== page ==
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Hong Kong regulators set to ban retail Bitcoin trading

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The Hong Kong authorities have put forward a legislative proposal that will prohibit retail investors from trading Bitcoin and other cryptocurrencies, and will oblige exchanges to obtain licenses.

Thus, the new law only allows professional investors to invest in Bitcoin. According to Hong Kong rules, an individual or legal entity with a portfolio of at least HK $ 8 million (about $ 1.03 million) can be considered a professional investor.

The Bureau of Financial Services and Treasury published a proposal in November 2020 for consultation with industry and the public. After three months, the document turned into a bill and this year it may become a law.

Stricter supervision of exchanges in Hong Kong

In addition to banning retailers, the regulator also wants to strengthen supervision of exchanges. Currently, exchanges in the region must voluntarily obey the regulatory body. However, the FTSB wants the Securities and Futures Commission to have more power over the exchanges.

The proposed law would require trading platforms, custodians and virtual asset financing service providers to apply for a license with the Securities and Futures Commission (SFC). One of the requirements for them will be servicing “only professional investors”.

Industry insiders believe that if the regulations are adopted, companies and fintech specialists will lose interest in Hong Kong and move to countries with more favorable regulation.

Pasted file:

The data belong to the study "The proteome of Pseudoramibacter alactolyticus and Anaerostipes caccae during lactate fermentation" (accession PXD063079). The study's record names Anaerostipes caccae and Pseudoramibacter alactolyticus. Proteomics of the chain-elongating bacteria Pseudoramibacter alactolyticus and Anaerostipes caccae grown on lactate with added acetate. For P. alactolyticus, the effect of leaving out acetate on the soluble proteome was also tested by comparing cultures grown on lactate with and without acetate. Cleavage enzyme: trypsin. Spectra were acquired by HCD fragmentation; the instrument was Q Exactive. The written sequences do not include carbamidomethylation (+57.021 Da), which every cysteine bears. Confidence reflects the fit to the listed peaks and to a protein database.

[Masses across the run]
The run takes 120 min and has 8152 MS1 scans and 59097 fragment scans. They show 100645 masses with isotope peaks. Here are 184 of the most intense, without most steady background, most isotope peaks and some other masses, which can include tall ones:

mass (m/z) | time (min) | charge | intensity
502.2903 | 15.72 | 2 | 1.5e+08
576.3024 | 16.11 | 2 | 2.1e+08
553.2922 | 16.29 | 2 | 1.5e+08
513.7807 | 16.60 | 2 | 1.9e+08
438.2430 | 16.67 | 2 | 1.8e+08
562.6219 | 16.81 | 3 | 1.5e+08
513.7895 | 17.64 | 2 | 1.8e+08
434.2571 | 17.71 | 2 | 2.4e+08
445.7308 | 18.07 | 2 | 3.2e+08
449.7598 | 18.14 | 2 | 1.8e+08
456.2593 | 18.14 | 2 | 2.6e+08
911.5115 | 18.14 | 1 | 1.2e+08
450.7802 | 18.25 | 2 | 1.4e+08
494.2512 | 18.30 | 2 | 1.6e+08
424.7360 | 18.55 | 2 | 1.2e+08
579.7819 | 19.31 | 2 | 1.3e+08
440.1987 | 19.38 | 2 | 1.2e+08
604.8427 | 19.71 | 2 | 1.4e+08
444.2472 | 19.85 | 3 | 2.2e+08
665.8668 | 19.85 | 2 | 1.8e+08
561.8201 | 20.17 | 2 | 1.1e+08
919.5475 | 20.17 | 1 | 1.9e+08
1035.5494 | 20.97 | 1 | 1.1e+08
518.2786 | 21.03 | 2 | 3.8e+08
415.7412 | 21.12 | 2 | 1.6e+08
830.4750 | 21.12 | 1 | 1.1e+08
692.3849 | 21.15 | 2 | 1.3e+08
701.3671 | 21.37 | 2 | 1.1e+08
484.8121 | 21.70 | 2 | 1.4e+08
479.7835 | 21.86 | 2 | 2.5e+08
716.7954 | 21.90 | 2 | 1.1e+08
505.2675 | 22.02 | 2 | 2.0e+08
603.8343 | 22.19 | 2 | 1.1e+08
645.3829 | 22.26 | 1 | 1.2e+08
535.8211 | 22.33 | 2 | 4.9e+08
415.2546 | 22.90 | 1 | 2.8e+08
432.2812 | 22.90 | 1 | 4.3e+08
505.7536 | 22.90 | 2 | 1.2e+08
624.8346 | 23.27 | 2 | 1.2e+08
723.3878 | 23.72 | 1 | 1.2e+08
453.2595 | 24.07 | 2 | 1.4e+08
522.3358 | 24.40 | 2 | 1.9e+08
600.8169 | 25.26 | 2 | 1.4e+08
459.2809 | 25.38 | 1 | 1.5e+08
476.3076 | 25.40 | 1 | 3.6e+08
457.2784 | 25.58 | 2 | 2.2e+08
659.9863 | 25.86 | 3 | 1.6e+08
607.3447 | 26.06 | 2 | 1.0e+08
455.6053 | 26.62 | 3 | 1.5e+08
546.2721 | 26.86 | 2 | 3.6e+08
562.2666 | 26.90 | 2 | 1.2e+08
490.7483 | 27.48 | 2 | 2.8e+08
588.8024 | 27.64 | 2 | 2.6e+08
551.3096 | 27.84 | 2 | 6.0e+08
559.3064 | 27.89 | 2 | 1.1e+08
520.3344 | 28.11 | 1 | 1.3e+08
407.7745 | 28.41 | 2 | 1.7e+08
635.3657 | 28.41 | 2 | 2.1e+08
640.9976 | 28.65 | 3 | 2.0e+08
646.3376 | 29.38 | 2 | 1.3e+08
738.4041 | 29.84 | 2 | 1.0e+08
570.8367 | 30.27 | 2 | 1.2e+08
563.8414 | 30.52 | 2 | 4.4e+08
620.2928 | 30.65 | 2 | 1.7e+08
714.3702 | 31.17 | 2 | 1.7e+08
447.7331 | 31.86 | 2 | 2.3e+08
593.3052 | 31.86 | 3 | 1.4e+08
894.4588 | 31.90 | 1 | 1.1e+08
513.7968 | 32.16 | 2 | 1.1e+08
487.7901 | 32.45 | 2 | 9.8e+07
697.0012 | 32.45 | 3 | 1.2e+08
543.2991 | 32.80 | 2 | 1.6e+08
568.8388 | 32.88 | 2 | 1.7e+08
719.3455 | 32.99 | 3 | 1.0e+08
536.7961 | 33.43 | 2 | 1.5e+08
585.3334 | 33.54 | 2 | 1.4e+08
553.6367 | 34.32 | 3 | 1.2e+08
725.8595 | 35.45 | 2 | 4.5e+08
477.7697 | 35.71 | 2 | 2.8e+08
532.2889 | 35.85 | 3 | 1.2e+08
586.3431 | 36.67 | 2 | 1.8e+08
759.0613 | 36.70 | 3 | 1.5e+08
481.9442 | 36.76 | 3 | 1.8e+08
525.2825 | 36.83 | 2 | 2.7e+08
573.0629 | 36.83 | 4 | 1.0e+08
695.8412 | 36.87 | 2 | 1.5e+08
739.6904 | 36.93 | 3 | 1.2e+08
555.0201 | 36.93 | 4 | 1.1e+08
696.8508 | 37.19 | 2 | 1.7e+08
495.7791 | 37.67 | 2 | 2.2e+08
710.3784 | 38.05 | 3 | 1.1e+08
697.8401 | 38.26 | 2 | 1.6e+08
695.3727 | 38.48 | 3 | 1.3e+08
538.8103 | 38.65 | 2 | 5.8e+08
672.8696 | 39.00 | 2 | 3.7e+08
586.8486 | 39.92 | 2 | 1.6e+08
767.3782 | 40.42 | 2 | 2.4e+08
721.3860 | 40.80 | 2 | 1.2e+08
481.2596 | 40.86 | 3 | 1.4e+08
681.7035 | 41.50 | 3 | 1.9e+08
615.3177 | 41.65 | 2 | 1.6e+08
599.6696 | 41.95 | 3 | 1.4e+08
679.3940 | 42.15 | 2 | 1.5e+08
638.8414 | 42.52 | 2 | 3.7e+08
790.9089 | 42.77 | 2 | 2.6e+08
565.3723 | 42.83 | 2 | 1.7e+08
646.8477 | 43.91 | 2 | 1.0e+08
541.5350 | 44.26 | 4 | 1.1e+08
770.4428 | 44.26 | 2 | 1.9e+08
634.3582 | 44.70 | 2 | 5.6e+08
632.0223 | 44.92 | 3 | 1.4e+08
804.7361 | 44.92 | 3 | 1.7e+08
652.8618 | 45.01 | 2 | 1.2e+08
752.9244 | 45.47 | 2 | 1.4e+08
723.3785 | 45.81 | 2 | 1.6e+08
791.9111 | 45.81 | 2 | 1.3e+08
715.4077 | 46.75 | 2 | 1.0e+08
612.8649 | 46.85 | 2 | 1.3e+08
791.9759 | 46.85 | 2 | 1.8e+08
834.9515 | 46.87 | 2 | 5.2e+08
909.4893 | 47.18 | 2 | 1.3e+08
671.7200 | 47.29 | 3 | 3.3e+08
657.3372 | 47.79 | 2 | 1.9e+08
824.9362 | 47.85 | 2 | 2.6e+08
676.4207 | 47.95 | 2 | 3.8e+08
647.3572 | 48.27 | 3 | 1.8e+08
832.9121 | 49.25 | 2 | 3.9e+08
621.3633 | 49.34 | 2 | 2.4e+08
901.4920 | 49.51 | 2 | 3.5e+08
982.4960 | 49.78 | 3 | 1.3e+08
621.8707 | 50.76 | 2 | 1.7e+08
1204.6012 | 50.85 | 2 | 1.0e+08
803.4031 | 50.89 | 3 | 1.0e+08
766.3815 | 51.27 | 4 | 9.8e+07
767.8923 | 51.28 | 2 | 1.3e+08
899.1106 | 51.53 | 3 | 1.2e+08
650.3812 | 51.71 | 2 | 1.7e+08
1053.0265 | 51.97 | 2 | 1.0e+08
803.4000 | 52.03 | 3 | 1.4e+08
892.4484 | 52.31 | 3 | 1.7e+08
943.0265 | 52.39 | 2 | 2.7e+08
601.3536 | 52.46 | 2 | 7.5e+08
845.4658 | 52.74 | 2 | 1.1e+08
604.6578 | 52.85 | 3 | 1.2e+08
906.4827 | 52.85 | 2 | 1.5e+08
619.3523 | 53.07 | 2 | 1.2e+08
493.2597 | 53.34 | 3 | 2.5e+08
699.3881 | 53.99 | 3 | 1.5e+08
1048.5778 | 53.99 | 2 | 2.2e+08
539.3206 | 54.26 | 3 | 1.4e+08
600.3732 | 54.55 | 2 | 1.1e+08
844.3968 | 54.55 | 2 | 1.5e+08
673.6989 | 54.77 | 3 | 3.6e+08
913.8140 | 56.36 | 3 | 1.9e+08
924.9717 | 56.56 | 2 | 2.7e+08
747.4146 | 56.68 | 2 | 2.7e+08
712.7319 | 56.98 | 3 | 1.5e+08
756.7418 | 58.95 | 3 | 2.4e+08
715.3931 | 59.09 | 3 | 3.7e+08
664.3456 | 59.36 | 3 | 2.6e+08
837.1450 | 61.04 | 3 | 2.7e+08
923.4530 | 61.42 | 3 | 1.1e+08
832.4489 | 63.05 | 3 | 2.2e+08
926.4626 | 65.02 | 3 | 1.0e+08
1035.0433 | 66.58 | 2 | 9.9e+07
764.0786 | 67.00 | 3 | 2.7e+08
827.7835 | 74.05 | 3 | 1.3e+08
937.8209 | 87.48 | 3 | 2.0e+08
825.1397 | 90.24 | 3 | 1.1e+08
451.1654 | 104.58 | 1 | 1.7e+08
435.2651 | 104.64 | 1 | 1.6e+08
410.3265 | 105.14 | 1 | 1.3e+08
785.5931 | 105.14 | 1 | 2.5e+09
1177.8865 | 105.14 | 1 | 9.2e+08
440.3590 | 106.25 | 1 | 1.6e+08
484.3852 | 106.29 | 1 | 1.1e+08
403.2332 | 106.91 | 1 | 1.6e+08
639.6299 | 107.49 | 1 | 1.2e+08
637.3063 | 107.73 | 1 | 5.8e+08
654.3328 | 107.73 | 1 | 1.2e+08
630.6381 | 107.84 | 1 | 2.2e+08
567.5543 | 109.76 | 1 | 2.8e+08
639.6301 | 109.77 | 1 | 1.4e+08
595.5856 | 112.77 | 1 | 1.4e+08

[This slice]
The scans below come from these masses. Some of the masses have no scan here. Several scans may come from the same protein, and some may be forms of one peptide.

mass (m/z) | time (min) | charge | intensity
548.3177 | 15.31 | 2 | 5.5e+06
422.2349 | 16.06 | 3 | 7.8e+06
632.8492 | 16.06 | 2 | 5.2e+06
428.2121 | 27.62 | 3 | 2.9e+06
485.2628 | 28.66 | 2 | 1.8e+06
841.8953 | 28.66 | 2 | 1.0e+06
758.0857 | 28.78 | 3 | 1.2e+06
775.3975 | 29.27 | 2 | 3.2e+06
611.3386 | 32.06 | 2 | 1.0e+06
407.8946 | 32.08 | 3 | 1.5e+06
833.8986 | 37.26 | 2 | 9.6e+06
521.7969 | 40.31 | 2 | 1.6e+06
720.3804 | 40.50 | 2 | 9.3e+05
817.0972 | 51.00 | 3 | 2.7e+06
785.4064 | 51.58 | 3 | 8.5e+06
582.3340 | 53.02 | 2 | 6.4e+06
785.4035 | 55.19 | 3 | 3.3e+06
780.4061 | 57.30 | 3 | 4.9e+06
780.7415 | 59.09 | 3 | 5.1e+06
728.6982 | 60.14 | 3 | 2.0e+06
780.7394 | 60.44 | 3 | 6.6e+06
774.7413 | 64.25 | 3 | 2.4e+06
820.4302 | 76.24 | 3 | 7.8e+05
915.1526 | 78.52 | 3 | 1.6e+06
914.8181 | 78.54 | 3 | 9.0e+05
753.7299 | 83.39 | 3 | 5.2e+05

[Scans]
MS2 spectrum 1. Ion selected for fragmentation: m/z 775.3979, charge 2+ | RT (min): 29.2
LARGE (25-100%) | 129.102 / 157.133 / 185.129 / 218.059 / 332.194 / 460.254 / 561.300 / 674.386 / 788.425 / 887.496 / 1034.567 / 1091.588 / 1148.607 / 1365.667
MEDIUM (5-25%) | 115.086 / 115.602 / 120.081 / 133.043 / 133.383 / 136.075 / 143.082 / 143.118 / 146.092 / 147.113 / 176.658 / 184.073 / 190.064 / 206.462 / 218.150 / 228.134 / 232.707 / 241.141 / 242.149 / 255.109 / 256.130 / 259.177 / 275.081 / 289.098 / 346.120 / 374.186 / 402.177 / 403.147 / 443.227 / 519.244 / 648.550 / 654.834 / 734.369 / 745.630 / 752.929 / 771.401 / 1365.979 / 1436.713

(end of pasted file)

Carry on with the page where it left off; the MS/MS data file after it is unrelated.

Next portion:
The industry is still in its early stages of development and regulators need to provide more open space for innovation and entrepreneurship.

Around the world, regulators are tightening their policies on cryptocurrencies as the industry grows too big to ignore. The most recent of these is Hong Kong, a global crypto financial center that seeks to tighten its grip on the industry.

However, limiting the ability to trade only to professional investors could result in Hong Kong’s loss of competitiveness. Vis-à-vis other markets such as the United States, the United Kingdom and, in particular, Singapore.

In explaining the requirements of the new rules, the Bureau referred to the need to comply with the FATF standards.

Conclusion

Of course, more oversight of the exchanges needed. The more the industry is regulated, the easier it will be to attract institutional investors. The ruling will also eradicate fraud in the up-and-coming industry. However, a retail ban can do more harm than good. If the region passes this law, it will effectively prevent retailers from entering the market. This will be a significant blow to an industry that was founded to undermine the centralization of power, especially in the financial services industry.

First, it will exclude a staggering 93 percent of Hong Kong residents from cryptocurrency.

Approximately 504,000 residents have assets in excess of $ 1 million. In a region of approximately 7.4 million people. This means the vast majority of residents will not be able to invest in cryptocurrency.

Media previously reported that the SFC’s proposed restrictions on retail investors threaten the operation of Bitcoin ATMs in Hong Kong.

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